This is the second article on DSCT (the Siemens Definition - dual source CT) to be published this quarter (the first article is discussed here). This article by Achenbach et al in the European Journal of Radiology, describes the findings in 14 patients, who underwent DSCT without heart rate control. They however had stable heart rates and a normal creatinine level.
Of these fourteen patients, seven patients could be reconstructed at 70%. However of these, six had a heart rate below 68 (approximated from the graph, since a table was not provided) and one patient with a heart rate of around 65 (as seen in the graph) had the best phase at 40%. One patient with a heart rate of around 75 had the best reconstruction at 70%, whereas the rest of the patients above a heart rate of 70 had variable reconstruction phases between 25% and 65%.
We know that with single-source CT, if the heart rate is below 68, a good diastolic reconstruction phase is always obtained between 60-70%. We also know that for heart rates above 78, we almost always get good data sets with systolic reconstruction phases of between 25-45% (Figs. 1, 2). This is something we discovered when we started doing gated cardiac CTs in pediatric patients for Tetralogy of Fallot (Fig. 3).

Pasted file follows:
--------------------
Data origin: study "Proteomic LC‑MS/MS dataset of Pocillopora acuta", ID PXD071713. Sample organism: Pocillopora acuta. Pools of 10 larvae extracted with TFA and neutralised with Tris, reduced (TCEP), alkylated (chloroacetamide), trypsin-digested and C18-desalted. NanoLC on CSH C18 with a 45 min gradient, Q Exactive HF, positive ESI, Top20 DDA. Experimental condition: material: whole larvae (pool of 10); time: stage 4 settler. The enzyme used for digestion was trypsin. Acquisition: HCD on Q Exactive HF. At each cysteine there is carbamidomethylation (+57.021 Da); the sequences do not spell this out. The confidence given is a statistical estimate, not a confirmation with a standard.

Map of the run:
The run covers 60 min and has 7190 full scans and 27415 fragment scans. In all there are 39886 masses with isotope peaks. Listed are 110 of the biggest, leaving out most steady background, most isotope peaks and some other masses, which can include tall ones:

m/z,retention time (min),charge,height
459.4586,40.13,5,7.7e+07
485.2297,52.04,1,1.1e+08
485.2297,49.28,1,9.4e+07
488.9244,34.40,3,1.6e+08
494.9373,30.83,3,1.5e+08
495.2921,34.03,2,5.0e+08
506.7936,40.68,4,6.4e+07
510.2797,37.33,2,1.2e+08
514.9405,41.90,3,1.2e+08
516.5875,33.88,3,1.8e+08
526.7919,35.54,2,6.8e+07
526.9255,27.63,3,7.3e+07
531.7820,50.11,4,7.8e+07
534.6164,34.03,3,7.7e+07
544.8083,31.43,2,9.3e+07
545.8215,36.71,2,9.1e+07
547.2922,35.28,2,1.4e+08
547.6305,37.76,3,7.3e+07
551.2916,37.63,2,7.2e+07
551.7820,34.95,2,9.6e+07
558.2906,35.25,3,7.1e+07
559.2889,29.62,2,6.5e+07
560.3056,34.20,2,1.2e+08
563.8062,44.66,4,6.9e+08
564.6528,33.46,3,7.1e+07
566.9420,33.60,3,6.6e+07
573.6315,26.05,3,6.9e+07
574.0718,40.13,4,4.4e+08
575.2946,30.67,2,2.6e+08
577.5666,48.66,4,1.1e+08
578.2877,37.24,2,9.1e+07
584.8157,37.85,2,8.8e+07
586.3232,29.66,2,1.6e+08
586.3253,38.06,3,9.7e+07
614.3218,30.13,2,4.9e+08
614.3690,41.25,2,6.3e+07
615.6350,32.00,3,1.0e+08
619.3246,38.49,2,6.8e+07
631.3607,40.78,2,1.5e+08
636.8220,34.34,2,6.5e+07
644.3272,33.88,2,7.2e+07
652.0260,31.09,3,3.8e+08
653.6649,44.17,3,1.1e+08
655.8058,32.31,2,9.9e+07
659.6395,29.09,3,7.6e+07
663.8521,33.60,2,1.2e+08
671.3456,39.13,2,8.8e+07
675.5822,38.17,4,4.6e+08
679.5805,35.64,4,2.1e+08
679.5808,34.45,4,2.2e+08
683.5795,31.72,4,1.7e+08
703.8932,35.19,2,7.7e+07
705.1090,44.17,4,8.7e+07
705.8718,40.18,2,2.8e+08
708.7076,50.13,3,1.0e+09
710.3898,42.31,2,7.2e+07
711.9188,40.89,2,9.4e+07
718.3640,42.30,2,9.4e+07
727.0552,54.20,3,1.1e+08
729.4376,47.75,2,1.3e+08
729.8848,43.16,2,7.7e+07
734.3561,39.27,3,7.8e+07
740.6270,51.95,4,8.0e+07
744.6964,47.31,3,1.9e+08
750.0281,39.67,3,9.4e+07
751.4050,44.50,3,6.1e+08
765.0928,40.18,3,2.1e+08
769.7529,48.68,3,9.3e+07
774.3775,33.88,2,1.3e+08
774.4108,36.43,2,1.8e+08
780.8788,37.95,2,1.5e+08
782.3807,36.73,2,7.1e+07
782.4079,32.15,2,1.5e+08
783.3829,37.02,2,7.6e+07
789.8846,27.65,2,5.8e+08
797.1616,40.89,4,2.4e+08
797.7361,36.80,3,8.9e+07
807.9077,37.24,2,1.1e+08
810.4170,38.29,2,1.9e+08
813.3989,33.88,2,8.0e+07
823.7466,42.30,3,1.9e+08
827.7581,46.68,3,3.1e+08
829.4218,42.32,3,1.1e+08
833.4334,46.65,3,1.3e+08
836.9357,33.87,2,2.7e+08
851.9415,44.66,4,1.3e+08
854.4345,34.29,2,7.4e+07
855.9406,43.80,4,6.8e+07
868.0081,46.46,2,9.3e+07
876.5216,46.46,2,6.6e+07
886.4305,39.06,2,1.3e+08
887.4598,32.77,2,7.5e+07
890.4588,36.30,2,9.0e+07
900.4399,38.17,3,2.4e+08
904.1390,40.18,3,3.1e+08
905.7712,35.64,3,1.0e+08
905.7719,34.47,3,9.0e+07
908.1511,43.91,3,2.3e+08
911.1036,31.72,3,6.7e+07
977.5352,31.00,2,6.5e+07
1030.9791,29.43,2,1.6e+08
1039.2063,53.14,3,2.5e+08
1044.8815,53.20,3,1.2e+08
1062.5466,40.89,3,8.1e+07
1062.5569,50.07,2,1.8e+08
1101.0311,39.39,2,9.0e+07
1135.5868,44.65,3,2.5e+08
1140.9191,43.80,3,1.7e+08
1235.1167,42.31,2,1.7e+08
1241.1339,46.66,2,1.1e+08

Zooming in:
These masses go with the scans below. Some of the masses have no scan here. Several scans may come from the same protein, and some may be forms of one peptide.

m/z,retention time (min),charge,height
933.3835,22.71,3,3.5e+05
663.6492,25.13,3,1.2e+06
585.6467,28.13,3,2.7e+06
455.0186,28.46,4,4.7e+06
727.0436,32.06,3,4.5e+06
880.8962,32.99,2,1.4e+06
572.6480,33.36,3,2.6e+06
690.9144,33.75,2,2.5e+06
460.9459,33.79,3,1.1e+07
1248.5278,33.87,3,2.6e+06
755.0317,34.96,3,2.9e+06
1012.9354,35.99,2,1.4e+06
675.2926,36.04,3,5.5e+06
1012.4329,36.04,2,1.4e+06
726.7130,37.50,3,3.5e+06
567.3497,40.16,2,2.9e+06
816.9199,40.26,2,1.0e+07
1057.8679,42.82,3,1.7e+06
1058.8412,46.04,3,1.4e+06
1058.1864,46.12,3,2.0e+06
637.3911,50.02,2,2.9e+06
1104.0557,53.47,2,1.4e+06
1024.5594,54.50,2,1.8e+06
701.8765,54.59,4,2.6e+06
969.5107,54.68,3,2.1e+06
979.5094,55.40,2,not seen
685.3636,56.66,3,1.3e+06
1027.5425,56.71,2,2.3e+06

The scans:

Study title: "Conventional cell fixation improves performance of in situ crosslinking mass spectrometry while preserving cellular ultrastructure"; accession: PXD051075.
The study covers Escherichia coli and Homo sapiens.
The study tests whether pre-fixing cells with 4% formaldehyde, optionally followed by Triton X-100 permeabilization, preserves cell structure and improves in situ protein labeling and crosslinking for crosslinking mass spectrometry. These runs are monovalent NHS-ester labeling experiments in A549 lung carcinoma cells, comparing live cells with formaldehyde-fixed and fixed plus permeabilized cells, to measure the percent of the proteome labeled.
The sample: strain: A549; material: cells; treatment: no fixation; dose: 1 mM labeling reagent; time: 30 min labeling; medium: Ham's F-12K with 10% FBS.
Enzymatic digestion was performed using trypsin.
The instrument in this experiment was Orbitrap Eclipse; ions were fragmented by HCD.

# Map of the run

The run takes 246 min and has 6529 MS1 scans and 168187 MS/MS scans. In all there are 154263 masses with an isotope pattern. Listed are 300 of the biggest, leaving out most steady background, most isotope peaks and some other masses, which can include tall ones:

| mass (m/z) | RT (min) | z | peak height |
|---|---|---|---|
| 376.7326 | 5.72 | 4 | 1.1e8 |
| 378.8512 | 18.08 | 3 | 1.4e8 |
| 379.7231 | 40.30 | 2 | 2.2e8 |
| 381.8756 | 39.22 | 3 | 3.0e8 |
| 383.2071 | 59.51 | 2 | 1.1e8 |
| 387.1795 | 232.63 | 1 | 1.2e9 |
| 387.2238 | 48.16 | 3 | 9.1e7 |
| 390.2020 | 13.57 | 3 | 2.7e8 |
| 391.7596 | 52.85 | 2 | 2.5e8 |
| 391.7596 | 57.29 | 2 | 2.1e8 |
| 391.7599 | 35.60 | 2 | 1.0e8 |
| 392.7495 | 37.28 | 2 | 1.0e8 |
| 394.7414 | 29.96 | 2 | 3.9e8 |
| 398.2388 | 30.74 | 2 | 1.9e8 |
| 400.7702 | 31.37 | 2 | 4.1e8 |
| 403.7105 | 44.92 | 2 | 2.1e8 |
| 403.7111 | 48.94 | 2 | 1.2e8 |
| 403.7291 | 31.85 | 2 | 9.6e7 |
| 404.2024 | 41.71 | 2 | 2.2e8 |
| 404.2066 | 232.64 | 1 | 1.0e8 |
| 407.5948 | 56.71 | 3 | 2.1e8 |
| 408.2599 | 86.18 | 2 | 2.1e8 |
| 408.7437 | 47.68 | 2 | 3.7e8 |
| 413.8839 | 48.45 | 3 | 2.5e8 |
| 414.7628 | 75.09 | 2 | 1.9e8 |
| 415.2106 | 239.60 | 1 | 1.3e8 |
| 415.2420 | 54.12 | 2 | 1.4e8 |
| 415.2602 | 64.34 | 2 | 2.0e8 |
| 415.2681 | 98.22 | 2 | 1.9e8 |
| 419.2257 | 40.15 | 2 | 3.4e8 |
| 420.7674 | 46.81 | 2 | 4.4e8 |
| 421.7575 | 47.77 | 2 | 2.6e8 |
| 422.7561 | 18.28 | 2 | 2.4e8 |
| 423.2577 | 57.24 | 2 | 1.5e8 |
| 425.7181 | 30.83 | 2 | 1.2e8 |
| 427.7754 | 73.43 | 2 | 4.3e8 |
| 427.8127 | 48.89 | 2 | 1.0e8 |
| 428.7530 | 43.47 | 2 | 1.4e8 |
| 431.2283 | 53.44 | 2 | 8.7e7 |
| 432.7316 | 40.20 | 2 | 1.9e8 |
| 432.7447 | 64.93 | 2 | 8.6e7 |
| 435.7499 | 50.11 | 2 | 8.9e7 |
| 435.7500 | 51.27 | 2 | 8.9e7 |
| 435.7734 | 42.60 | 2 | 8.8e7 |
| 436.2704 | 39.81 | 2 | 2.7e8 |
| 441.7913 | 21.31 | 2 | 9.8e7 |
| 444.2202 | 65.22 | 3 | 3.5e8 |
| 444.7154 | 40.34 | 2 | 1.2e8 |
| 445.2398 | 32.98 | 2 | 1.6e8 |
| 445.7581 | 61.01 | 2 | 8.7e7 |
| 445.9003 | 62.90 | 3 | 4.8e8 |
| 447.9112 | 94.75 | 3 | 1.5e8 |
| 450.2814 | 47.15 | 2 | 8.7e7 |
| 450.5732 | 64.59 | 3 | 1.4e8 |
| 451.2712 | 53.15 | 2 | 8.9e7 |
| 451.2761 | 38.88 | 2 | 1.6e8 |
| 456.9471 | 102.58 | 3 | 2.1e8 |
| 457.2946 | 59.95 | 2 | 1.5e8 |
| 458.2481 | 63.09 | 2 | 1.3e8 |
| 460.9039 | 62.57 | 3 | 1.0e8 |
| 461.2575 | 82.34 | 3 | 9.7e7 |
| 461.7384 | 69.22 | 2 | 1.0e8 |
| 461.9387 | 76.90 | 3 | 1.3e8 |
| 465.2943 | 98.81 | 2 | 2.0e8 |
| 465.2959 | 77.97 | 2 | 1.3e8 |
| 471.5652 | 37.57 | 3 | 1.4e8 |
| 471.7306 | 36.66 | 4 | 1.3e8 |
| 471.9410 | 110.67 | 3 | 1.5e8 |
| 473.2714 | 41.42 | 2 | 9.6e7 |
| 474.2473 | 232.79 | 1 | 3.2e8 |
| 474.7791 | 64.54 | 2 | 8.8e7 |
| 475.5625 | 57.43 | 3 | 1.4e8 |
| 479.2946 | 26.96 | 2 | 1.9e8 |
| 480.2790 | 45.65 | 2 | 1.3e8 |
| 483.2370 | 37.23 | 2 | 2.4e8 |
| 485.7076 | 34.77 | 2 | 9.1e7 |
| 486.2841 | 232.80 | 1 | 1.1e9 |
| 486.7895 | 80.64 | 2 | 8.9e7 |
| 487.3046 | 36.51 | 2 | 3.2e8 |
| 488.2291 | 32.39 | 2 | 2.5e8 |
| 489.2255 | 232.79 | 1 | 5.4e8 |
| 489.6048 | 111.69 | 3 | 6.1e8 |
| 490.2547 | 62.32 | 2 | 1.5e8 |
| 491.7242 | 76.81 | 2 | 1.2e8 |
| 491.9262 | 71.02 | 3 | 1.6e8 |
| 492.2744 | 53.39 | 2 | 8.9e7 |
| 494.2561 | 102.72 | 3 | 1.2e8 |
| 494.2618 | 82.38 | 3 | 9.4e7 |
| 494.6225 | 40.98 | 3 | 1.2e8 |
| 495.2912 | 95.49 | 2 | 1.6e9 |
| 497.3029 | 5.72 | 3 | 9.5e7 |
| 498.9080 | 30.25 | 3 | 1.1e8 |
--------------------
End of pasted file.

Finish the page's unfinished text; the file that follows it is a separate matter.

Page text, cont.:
If this is the case and in any case even with DSCT, if systolic reconstruction phases are still necessary for heart rates above 75, is the role for DSCT really confined to the "bad band" of 68-77? Even in these cases, with a judicious use of two-segment reconstruction and an appropriate reconstruction phase, decent datasets are obtainable in more than 90% of cases. DSCT though should yield consistently good datasets in all patients irrespective of the heart rate with better side and small branch visualization, though the extent to which the latter would happen needs to be quantified with more studies.
In fact, heart rate control is becoming less and less important in practice. We still beta-block every patient to get a heart rate below 65. But if this is not possible, we still scan the patient at whichever heart rate is finally achievable and we rarely if ever seem to have a problem. With this scenario and the fact that we get really good datasets for heart rates above 81 using a single source Sensation 64, the role for DSCT really needs to be understood in great detail. This being a preliminary study, with more and more experience and expertise, I guess, all these issues will get sorted out and the real strength of DSCT will become more apparent.